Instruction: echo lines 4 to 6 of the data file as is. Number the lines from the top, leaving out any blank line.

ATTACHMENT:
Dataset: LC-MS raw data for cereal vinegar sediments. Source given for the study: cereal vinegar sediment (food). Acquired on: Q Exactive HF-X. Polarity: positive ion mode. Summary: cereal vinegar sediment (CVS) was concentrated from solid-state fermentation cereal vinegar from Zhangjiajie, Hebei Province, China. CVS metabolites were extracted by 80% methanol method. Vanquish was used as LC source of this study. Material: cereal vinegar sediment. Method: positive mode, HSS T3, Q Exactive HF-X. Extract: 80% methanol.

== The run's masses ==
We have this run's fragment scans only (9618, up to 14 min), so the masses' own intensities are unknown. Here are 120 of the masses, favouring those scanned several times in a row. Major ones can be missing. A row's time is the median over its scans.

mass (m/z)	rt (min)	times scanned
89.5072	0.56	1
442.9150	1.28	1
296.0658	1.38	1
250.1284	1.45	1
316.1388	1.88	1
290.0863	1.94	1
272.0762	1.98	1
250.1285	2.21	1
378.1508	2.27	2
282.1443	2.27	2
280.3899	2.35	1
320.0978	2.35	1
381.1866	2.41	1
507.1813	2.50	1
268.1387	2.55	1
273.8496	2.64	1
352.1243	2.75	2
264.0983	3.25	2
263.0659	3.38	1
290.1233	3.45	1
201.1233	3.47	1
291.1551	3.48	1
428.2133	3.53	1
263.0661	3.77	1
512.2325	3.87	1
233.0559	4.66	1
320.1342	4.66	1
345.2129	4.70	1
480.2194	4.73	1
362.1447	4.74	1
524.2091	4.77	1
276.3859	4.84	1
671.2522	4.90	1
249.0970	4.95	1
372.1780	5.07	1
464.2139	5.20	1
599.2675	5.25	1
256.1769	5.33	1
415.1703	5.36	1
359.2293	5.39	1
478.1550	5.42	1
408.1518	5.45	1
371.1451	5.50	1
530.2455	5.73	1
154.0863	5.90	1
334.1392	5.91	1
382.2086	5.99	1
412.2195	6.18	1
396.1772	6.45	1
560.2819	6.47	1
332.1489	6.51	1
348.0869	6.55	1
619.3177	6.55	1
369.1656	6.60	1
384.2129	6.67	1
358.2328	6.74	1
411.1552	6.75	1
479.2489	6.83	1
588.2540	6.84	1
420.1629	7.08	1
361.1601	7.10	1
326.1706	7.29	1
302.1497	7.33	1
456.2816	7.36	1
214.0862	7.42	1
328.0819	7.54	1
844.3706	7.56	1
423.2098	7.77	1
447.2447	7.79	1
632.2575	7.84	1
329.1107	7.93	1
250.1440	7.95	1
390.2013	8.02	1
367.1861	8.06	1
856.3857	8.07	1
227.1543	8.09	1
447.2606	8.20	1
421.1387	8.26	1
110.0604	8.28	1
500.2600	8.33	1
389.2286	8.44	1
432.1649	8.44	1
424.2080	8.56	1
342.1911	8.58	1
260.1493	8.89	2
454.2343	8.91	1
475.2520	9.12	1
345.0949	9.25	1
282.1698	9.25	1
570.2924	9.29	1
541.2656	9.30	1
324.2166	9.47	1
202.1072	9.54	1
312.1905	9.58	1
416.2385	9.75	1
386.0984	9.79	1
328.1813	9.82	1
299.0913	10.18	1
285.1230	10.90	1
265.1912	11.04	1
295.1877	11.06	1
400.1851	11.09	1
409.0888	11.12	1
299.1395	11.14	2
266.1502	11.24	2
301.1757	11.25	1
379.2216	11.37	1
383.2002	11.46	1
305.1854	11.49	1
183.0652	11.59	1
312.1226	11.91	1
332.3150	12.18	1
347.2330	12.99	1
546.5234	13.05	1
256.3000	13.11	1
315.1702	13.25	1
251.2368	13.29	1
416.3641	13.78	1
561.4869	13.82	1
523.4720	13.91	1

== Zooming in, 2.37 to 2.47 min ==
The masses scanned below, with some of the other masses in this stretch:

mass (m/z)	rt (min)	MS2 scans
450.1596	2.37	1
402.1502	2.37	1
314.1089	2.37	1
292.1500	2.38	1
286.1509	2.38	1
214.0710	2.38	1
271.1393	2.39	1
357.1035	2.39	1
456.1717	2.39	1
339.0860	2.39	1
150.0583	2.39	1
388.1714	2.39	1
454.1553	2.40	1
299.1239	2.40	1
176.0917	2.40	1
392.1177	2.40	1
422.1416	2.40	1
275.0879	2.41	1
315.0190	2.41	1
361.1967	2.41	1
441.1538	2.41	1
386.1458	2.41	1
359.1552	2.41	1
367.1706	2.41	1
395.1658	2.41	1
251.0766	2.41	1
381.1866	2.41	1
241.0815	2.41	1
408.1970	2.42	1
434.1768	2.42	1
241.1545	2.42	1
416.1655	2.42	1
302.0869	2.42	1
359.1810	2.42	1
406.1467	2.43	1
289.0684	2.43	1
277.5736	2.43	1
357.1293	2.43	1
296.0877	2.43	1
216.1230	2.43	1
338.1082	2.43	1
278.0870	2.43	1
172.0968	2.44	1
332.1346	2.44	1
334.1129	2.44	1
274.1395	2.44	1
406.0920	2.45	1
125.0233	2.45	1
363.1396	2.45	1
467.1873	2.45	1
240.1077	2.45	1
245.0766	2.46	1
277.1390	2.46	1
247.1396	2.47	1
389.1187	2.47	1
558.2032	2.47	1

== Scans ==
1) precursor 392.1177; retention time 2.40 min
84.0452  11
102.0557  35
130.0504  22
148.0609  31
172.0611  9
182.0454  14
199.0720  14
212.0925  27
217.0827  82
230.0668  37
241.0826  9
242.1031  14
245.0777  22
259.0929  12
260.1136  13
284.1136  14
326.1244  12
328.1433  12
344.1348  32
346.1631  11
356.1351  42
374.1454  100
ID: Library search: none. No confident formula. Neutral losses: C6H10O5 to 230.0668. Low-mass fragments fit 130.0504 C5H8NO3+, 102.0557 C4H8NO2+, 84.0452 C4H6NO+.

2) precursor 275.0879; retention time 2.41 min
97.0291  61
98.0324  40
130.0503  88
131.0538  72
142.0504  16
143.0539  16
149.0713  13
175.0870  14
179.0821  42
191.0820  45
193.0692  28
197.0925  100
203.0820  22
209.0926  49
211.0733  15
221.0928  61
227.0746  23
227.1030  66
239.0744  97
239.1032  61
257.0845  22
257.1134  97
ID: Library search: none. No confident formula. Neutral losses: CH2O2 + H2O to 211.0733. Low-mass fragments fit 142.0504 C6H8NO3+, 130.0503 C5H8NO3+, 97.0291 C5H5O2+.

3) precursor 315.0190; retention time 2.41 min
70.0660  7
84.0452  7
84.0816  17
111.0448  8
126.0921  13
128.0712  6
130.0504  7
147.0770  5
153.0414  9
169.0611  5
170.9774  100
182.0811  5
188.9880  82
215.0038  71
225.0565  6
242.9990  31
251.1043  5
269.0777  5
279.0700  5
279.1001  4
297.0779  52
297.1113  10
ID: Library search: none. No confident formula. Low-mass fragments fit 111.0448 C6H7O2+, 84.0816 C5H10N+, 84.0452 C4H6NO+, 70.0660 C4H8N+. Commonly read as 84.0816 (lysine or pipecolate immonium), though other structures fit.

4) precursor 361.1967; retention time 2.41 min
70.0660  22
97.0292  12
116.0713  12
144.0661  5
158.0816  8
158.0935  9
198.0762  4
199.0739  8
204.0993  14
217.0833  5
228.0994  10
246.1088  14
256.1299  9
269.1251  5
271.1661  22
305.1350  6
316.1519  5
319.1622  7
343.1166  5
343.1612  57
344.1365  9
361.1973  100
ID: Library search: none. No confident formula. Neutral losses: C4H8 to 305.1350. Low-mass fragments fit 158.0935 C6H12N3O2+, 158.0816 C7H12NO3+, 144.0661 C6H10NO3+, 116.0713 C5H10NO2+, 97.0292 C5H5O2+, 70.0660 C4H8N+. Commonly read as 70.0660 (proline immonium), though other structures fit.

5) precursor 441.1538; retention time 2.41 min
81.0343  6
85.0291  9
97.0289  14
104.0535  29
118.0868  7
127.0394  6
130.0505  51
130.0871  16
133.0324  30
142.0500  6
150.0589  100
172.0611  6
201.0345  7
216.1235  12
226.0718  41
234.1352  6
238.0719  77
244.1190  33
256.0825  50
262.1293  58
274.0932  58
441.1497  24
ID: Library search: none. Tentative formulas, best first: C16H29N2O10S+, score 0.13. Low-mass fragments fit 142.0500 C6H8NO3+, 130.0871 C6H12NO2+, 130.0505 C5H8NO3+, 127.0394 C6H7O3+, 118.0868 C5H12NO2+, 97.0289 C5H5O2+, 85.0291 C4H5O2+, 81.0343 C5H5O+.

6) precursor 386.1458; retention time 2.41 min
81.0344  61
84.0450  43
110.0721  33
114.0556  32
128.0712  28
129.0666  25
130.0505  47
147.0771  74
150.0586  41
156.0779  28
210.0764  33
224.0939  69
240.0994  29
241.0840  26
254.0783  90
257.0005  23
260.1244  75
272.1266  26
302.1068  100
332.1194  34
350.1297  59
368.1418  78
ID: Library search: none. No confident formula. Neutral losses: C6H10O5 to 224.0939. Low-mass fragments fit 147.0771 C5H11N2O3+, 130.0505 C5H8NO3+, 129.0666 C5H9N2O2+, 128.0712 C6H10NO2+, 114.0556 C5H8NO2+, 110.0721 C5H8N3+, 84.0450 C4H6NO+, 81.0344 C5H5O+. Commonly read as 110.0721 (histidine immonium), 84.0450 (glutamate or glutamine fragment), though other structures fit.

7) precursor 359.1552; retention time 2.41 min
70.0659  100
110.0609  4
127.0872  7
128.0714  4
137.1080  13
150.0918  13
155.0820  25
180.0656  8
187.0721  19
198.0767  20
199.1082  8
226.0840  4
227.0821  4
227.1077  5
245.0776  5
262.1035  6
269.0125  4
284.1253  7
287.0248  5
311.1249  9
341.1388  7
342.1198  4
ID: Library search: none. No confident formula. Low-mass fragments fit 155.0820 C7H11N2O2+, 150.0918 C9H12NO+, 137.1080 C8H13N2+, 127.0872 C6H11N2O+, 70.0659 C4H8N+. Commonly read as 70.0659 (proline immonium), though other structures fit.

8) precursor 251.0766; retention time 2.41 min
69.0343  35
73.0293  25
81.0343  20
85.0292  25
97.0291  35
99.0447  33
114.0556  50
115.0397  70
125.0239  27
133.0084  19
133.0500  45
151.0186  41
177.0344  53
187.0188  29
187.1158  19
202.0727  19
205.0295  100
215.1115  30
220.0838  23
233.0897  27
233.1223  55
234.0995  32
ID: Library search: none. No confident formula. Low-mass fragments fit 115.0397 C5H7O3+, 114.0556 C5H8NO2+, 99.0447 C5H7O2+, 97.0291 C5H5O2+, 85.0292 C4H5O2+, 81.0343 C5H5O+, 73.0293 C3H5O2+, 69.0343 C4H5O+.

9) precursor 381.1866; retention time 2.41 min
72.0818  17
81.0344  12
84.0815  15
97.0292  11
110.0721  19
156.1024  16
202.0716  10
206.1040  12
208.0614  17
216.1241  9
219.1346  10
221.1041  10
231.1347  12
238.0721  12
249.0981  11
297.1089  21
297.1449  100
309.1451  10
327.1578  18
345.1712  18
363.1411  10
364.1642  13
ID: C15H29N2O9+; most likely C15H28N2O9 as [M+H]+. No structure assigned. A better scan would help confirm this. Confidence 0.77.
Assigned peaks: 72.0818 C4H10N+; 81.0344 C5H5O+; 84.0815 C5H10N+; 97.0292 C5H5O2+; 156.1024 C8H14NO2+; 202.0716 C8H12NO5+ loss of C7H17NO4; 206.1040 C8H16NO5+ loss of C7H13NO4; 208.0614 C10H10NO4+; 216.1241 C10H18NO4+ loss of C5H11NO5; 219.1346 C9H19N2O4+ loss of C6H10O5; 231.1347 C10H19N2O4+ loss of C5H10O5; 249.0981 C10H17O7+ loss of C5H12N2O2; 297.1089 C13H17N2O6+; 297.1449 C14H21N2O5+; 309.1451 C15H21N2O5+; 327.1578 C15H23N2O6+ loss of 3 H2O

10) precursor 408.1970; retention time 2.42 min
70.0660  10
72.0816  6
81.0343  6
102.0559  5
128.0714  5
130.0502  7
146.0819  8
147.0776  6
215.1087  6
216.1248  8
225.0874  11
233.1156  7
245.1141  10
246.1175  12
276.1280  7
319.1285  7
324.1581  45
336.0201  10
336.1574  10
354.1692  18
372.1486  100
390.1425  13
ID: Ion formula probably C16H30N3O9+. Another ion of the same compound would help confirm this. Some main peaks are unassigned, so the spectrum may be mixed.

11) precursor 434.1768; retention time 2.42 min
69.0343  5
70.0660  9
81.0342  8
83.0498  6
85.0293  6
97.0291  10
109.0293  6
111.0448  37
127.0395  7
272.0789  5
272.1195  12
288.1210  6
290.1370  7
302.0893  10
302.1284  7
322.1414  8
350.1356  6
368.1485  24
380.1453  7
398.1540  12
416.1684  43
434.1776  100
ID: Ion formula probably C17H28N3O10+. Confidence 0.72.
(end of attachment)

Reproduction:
mass (m/z)	rt (min)	times scanned
89.5072	0.56	1
442.9150	1.28	1